This is the one, true book, my father said. Close your eyes and bow your head. “Children should be seen and not heard,” he told me. “Do as I say, and stop asking questions!”
That wasn’t the case for the budding scientists in FINDING WONDERS, whose names you may not recognize, but whose accomplishments are renowned. From Jeannine Atkins, the critically acclaimed author of BORROWED NAMES and other favorites, comes this gem of a book. I’m overdue in sharing its brilliance.
In this historical novel-in-verse, Jeannine introduces three young girls, all of whom were born into religious families, same as I was. We share a wide-eyed curiosity about the world, but –lucky girls! — they were raised by indulgent fathers who encouraged them to challenge traditional thinking, because “Discoveries are made / by those willing to say, Once we were wrong, / and ask question after question.”
Here’s a quick blurb from the publisher, whose opinions I wholeheartedly share:
FINDING WONDERS is gorgeously written novel in verse about three girls in three different time periods who grew up to become groundbreaking scientists.
Maria Merian was sure that caterpillars were not wicked things born from mud, as most people of her time believed. Through careful observation she discovered the truth about metamorphosis and documented her findings in gorgeous paintings of the life cycles of insects.
More than a century later, Mary Anning helped her father collect stone sea creatures from the cliffs in southwest England. To him they were merely a source of income, but to Mary they held a stronger fascination. Intrepid and patient, she eventually discovered fossils that would change people’s vision of the past.
Across the ocean, Maria Mitchell helped her mapmaker father in the whaling village of Nantucket. At night they explored the starry sky through his telescope. Maria longed to discover a new comet—and after years of studying the night sky, she finally did.
Told in vibrant, evocative poems, this stunning novel celebrates the joy of discovery and finding wonder in the world around us.
And how gorgeous is this cover?
So many passages to savor, I was hard-pressed to choose a favorite! Take, for example, this excerpt about Mary Anning, whose imagination carries her further than fancy shoes ever could.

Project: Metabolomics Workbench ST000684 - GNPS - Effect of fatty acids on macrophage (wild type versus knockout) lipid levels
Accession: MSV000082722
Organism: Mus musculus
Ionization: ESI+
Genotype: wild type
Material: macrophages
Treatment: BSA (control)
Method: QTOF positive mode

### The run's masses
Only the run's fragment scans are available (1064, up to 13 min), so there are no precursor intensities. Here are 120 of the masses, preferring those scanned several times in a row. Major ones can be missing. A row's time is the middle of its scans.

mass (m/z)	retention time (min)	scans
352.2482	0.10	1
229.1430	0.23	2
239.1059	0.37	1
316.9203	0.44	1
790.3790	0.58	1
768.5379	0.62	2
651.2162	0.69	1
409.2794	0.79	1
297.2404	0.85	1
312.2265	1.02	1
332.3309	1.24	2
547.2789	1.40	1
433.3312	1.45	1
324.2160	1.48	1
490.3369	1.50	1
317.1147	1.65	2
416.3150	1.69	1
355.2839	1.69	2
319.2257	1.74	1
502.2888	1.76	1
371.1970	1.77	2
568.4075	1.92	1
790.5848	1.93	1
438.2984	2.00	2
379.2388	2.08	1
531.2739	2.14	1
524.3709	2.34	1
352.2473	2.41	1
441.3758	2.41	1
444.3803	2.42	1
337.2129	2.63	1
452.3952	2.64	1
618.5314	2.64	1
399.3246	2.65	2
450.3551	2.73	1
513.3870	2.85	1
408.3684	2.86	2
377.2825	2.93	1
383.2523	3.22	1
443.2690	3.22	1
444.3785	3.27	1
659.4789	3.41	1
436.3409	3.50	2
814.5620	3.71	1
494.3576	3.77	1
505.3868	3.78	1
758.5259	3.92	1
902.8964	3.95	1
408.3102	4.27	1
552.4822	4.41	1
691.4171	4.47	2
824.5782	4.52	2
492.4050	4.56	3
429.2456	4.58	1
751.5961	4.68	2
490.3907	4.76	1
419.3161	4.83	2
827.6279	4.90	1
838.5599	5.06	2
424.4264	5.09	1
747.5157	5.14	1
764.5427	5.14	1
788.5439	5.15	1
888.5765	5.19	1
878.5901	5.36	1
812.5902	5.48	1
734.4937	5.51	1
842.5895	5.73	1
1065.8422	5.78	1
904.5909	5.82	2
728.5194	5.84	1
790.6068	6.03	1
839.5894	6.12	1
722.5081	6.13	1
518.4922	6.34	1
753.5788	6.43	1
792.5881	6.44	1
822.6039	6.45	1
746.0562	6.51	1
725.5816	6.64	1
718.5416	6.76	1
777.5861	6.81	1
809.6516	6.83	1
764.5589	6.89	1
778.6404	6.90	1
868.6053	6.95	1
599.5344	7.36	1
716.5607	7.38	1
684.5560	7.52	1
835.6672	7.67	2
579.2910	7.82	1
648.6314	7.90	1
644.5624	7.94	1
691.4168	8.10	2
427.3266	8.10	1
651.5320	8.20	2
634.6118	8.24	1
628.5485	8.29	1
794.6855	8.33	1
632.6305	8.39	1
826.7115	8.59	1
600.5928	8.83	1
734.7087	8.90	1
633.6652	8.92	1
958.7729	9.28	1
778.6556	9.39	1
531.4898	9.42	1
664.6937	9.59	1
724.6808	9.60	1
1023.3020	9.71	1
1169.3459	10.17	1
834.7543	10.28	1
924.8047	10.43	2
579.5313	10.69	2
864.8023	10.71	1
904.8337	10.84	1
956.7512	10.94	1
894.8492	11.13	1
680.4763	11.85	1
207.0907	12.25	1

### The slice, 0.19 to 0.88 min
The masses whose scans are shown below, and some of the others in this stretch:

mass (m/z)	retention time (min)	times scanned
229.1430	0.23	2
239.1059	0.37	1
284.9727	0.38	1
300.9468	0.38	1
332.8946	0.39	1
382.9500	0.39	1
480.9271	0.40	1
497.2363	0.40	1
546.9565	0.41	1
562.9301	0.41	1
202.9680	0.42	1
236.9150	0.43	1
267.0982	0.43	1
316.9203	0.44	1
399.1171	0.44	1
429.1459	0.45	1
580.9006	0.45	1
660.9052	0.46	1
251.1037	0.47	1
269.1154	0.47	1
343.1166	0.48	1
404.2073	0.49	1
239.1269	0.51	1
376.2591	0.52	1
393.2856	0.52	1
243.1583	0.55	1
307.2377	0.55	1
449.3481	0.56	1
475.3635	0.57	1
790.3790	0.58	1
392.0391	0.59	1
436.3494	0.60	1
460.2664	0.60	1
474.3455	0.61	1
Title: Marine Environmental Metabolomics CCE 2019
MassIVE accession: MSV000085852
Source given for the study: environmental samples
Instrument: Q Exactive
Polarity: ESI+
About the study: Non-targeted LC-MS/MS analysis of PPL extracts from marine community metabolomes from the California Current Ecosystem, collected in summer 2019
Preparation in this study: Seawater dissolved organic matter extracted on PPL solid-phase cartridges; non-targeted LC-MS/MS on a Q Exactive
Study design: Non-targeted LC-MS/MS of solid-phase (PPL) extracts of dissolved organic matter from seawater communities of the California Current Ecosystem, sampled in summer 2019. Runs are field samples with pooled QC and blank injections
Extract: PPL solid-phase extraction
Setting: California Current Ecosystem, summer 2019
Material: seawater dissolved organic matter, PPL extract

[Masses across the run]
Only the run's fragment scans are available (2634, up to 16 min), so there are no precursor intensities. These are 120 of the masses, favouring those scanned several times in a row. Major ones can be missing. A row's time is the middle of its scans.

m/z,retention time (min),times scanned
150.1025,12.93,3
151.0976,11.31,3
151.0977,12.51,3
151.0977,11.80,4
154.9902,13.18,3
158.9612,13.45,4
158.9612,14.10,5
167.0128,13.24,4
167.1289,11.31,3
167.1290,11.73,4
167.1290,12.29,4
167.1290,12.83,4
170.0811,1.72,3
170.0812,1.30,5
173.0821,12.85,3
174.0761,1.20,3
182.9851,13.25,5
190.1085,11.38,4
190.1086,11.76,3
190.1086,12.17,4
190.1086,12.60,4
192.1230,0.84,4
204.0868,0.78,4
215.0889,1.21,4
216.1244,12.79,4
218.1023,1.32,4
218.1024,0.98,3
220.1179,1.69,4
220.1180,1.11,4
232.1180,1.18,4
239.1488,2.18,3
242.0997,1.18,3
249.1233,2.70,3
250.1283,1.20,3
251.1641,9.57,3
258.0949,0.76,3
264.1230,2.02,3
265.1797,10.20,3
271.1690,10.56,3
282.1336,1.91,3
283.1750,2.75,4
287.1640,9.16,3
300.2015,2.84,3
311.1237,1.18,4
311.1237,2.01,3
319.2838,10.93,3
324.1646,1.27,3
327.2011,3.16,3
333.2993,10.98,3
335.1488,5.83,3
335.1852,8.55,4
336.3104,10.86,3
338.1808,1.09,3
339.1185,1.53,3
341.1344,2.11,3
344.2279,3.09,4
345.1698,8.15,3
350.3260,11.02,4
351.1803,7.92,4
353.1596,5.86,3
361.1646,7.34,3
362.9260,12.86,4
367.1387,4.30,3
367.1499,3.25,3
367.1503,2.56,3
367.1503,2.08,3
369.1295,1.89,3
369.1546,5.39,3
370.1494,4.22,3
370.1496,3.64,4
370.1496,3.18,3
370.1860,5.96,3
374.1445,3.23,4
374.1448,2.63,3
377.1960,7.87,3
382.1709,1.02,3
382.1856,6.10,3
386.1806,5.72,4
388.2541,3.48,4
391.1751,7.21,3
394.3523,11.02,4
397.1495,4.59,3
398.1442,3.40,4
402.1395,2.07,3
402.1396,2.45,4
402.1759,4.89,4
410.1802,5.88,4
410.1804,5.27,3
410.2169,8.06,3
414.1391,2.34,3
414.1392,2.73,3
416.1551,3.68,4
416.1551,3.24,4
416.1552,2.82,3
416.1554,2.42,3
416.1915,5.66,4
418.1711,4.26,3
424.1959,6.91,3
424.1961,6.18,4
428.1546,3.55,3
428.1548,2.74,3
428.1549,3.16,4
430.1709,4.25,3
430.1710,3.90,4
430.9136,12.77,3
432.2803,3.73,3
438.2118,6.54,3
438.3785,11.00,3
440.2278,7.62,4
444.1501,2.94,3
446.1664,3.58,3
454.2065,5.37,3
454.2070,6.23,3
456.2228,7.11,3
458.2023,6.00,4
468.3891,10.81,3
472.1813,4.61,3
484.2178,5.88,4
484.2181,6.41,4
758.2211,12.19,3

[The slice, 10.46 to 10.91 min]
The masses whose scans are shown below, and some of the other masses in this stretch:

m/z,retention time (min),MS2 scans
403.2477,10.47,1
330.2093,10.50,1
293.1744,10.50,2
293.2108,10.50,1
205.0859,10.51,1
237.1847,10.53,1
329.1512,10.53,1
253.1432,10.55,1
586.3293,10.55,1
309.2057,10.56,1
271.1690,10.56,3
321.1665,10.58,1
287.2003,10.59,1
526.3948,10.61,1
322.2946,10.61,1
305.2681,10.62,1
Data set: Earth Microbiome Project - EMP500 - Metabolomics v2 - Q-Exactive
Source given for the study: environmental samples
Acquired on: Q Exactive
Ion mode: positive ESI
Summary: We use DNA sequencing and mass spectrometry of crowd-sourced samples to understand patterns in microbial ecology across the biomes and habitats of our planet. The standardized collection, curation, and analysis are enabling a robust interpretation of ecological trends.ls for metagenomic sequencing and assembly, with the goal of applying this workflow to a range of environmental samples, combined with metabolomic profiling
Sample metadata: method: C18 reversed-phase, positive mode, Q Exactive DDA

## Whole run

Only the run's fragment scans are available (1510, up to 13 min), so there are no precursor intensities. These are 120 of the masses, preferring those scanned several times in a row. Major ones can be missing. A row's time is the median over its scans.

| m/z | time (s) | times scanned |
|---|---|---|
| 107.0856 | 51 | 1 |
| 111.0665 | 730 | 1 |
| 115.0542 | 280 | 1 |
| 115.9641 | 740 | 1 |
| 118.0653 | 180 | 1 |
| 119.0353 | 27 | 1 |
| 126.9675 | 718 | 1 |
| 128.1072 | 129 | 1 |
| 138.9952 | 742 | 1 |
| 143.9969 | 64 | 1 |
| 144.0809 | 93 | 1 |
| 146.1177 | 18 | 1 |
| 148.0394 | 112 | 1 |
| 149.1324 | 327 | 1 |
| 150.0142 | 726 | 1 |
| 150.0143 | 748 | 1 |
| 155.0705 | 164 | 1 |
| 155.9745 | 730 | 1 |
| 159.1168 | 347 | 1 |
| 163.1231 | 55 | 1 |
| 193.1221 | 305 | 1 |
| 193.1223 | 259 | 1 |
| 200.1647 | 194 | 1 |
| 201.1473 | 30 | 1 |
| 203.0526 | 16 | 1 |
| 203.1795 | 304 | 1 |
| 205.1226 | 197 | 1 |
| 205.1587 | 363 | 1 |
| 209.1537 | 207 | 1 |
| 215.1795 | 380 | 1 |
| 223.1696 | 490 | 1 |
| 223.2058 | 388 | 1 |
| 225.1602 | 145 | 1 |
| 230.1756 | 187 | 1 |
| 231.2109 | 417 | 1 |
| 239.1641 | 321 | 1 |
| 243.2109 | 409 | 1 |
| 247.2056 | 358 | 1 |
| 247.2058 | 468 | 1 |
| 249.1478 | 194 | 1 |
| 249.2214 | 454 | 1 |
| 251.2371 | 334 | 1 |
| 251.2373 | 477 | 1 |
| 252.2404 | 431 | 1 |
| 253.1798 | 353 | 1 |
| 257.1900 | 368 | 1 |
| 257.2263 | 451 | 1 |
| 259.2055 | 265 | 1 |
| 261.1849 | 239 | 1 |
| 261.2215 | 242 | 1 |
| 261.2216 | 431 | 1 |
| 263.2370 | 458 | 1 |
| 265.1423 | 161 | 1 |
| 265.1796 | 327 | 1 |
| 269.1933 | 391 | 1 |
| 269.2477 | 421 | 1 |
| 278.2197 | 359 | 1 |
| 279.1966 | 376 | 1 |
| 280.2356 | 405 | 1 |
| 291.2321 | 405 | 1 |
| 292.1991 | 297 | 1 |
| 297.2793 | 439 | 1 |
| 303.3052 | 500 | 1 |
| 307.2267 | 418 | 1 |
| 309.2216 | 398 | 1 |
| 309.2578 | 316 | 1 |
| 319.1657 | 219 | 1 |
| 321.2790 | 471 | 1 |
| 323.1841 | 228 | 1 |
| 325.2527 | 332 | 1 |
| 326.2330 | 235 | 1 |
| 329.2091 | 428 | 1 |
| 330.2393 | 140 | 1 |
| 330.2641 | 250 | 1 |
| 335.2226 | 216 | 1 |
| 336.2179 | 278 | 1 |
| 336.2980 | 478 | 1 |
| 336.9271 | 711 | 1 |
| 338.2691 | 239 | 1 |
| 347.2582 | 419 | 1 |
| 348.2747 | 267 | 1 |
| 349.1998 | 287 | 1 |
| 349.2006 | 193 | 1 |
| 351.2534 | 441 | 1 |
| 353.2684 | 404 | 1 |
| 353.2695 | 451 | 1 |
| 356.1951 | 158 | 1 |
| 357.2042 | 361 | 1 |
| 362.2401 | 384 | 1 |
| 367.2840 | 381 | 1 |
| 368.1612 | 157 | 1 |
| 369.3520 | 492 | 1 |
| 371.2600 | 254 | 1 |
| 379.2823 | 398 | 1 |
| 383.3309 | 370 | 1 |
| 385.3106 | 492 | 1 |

She looks towards the sea’s horizon,
which reminds her of the limits of sight.
Another country lies beyond, or so she’s been told.
Some things must be believed without seeing.
And other truths, barely imagined, found.
I also bookmarked this piece about Maria Merian, because it suggests a positive future for girls like me: girls who didn’t always believe what we were told, and who didn’t always do what we were asked.
What She Is Told
Women don’t cross the ocean,
at least not unless marries to merchants or missionaries.
No one has sailed to another continent
just to look at and draw small animals and plants.
Some travel to claim land for kinds, find treasure like gold,
or collect bark, berries, and pods to spice cakes.
But no one has sailed from sheer curiosity about the world.
Voyagers are in danger of shipwrecks, hurricanes,
sea monsters, or fires from lanterns tipped by high waves.
Those who survive under sails may die of peculiar fevers
in the New World. They might be eaten by jaguars.
Maria is told, You’re too old. You can’t go alone.
But nothing will stop her now.
–Jeannine Atkins, all rights reserved
Written primarily for younger audiences, FINDING WONDERS is a wonderful addition to any classroom library, for teachers and students alike. But it’ll be equally at home in the hands of women like me–you, too? –who eventually laid claim to their own voices, and wear those stories like a badge of honor.